The Scottish Community Development Centre has released new support materials have been produced to accompany the revised National Standards for Community Engagement. Developed in partnership with Glasgow Disability Alliance (GDA), the National Standards for Community Engagement are now in the following accessible formats:
• Easy Read version of the National Standards for Community Engagement
• Easy Read – plain large print (18pt) of the National Standards for Community Engagement
• Easy Read – plain large print (24pt) of the National Standards for Community Engagement
• Audio version (MP3) of the National Standards for Community Engagement
• A braille version of the National Standards for Community Engagement is also available on request.
View and download the accessible versions by clicking here. For more information or further support around accessible versions of the Standards, please contact Paul Nelis at SCDC on 0131 248 1924 or e-mail email@example.com.
From Fife Centre for Equalities e-bulletin June 2017
The below information is from http://www.healthcareimprovementscotland.org/our_work/standards_and_guidelines/stnds/opah_standards.aspx
Everyone using healthcare services in Scotland is entitled to the same level of care regardless of their age, however, it is recognised that older people are admitted more often to hospital, and can face problems not experienced by other user groups.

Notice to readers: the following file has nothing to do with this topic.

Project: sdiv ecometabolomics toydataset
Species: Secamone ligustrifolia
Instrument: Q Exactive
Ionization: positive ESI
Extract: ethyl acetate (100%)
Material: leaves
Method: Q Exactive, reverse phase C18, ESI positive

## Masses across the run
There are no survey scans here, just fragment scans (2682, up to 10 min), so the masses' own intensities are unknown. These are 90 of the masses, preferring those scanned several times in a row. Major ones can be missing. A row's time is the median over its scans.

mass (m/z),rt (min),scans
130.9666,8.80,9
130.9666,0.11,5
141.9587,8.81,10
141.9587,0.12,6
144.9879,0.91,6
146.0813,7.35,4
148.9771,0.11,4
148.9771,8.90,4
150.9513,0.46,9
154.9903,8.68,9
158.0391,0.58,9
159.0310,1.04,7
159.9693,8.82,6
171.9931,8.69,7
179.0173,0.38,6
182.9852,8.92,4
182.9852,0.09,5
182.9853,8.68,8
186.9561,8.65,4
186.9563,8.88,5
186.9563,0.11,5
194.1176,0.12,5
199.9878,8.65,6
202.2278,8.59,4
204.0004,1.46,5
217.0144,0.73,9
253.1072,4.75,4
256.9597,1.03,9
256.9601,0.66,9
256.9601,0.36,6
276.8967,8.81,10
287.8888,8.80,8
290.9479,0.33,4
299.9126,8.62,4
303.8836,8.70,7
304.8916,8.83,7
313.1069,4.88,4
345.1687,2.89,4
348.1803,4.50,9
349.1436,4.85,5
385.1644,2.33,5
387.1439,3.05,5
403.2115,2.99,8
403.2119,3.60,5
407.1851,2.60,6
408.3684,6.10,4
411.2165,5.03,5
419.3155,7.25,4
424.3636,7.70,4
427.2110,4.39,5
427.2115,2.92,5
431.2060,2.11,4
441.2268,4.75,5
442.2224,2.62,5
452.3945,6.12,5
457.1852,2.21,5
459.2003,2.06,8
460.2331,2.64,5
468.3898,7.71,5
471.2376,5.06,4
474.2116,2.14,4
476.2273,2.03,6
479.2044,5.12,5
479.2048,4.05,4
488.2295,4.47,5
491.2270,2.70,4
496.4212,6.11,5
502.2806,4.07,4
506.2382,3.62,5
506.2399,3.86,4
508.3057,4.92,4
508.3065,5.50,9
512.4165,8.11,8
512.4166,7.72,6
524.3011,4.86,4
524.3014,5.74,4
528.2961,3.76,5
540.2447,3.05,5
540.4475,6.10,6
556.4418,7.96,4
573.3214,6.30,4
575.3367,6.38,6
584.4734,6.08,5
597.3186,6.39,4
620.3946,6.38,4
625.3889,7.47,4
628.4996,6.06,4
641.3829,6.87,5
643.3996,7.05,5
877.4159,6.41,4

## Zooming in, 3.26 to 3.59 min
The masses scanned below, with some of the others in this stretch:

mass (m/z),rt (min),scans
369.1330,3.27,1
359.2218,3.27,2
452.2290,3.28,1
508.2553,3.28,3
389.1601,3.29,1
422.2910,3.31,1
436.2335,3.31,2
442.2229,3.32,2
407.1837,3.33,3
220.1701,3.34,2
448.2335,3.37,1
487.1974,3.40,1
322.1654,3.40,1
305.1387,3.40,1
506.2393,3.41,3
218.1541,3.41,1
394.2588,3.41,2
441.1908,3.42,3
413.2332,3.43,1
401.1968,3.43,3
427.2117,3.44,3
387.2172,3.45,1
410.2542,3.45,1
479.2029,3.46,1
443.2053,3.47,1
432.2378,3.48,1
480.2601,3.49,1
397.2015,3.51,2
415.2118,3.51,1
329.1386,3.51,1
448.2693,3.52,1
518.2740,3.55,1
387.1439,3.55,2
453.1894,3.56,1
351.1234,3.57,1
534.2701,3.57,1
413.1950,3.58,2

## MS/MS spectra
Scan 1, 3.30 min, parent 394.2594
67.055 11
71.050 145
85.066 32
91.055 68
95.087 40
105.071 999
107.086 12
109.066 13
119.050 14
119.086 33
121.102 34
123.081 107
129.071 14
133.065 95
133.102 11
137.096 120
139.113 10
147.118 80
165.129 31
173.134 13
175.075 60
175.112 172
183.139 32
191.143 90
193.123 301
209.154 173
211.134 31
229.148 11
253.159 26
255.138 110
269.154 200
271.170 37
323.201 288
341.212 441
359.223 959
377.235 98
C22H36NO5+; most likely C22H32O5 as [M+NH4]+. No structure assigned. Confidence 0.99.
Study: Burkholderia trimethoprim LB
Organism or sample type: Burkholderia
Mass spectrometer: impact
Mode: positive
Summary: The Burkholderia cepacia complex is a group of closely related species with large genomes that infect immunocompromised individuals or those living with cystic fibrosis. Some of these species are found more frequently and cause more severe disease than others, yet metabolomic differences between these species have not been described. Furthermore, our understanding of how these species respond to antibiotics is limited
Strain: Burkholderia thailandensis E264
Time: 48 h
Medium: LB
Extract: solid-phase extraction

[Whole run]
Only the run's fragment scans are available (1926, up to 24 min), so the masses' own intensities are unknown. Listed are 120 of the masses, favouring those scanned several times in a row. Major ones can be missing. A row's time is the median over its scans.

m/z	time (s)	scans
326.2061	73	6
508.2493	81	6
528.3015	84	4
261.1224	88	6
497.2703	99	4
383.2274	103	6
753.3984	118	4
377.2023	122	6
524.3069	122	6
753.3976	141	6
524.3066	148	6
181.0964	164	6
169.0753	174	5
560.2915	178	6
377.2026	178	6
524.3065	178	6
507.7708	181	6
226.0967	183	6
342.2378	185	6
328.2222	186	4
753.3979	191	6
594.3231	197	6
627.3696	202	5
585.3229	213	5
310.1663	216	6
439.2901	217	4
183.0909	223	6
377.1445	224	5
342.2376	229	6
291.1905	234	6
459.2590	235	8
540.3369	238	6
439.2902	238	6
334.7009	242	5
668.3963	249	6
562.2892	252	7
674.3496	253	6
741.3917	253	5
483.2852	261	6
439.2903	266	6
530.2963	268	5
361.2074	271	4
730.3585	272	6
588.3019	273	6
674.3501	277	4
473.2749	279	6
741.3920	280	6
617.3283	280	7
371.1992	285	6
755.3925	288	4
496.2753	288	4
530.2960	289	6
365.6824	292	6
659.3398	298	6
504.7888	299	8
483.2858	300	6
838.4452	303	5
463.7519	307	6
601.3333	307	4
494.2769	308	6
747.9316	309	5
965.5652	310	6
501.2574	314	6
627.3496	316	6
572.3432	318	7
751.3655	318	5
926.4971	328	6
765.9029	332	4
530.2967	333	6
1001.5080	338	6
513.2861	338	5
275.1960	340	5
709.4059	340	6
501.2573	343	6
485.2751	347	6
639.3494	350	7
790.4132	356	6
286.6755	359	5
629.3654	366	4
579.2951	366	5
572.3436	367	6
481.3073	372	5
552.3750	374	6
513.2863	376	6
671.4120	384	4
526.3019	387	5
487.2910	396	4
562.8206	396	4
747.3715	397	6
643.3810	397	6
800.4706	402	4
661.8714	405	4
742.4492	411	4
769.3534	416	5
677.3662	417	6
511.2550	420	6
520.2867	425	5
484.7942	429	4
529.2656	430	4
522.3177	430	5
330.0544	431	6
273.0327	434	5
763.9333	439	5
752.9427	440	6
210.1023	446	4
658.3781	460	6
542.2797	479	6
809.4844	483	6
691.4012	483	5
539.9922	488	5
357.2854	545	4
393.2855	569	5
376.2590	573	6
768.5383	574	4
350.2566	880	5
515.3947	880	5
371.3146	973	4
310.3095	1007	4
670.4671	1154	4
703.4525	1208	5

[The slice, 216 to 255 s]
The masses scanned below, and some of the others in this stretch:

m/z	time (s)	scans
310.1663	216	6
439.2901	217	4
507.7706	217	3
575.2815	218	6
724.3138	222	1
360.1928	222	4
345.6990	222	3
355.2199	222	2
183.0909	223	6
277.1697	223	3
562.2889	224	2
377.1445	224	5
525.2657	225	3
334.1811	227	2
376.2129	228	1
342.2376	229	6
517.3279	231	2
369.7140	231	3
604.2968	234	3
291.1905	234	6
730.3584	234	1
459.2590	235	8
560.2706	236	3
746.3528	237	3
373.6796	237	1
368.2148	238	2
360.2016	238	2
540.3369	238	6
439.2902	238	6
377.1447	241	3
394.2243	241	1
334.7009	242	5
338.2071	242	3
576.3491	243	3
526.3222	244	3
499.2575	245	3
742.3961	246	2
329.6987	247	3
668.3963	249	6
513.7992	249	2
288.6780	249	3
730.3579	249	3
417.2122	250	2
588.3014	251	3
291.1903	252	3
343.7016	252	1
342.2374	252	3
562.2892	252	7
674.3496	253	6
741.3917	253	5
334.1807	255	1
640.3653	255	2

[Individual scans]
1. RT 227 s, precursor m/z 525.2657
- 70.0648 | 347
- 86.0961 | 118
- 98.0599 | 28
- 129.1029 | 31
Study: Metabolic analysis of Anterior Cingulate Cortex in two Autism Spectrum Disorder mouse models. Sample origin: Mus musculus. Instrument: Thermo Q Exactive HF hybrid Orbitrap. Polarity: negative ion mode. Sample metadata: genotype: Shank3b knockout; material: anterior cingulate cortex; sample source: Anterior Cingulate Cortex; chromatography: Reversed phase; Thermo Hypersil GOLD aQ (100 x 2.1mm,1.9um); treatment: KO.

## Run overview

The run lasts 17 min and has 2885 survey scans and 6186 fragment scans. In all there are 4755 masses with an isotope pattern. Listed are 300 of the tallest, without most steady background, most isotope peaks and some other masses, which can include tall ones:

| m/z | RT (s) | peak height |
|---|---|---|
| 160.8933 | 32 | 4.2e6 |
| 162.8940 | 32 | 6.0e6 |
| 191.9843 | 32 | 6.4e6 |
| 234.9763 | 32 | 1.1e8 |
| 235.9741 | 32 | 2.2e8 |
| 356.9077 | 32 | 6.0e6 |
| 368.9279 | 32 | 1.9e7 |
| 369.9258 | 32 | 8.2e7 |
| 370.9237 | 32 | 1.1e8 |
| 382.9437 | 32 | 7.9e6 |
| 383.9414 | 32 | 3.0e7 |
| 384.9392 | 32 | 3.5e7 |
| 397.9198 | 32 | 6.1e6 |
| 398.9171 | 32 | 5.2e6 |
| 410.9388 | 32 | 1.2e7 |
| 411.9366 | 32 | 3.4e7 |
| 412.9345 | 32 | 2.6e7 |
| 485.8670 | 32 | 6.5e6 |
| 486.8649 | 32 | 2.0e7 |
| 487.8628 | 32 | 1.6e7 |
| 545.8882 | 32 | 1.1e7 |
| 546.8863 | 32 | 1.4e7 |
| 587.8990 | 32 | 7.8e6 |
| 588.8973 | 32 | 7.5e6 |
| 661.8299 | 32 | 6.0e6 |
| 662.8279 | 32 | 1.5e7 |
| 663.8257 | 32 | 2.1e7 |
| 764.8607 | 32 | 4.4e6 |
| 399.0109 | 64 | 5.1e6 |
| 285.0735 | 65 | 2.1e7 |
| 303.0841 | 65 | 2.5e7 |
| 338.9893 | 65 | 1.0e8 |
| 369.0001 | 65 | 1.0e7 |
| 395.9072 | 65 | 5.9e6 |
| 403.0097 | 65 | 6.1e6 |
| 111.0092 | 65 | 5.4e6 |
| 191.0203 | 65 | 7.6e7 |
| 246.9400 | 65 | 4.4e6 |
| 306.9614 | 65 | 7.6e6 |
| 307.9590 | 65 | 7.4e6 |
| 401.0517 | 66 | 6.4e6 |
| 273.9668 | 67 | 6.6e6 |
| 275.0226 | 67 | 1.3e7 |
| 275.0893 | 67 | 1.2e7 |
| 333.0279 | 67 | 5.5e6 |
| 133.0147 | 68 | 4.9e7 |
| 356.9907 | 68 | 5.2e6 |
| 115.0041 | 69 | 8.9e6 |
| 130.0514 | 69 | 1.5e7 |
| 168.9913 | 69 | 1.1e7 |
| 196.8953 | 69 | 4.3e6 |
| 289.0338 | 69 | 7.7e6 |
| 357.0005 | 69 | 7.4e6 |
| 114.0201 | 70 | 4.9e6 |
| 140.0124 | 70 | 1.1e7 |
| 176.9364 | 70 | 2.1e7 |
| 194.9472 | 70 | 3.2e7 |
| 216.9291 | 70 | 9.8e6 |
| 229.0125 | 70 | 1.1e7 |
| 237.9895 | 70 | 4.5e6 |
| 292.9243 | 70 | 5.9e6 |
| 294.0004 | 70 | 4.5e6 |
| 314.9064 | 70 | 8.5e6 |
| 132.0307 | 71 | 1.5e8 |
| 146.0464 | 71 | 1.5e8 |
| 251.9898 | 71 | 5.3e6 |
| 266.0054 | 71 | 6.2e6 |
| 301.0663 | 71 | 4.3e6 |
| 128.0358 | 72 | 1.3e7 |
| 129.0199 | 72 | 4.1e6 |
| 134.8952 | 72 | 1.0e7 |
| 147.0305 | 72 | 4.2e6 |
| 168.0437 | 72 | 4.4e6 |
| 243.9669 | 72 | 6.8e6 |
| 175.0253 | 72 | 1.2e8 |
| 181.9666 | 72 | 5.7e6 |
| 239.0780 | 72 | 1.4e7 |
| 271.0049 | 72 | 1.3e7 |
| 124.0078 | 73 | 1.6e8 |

We have developed standards to support staff and ensure the highest standards for the care of older people in hospital presenting with an acute episode, wherever healthcare is delivered.
These standards supersede the 2002 Clinical standards for older people in acute care. Continue reading
This link will take you to Equality and Human Rights Commission Equality Act FAQs
Definition of disability under the Equality Act 2010 Can be found at https://www.gov.uk/definition-of-disability-under-equality-act-2010
A physical or mental impairment which has an effect on his or her ability to carry out normal day to day activities. The effect must be:
Meaning of disability
- From December 2005 someone with cancer, HIV or MS will be deemed to be disabled.
- Previously had to have some effect on them but now from the point of diagnosis.
- Removes the requirement that a mental illness must be “clinically well recognised”
The below information can be found at https://dera.ioe.ac.uk/6466/1/code_of_practice__revised__for_providers_of_post-16_education_and_related_services__dda_.pdf
If you are a disabled student or prospective student and think you have been discriminated against, you may be able to challenge this under the Disability Discrimination Act 1995 (DDA).
The DDA gives disabled students rights in their access to colleges, universities and other providers of Post-16 education. Your rights in education have been introduced in three stages:
Since 1 September 2002 it has been against the law for education providers to treat you less favourably for a reason related to your disability or to fail to make reasonable adjustments to prevent you being placed at a substantial disadvantage.
Since 1 September 2003 education providers have had to provide auxiliary aids and services as part of the reasonable adjustments duty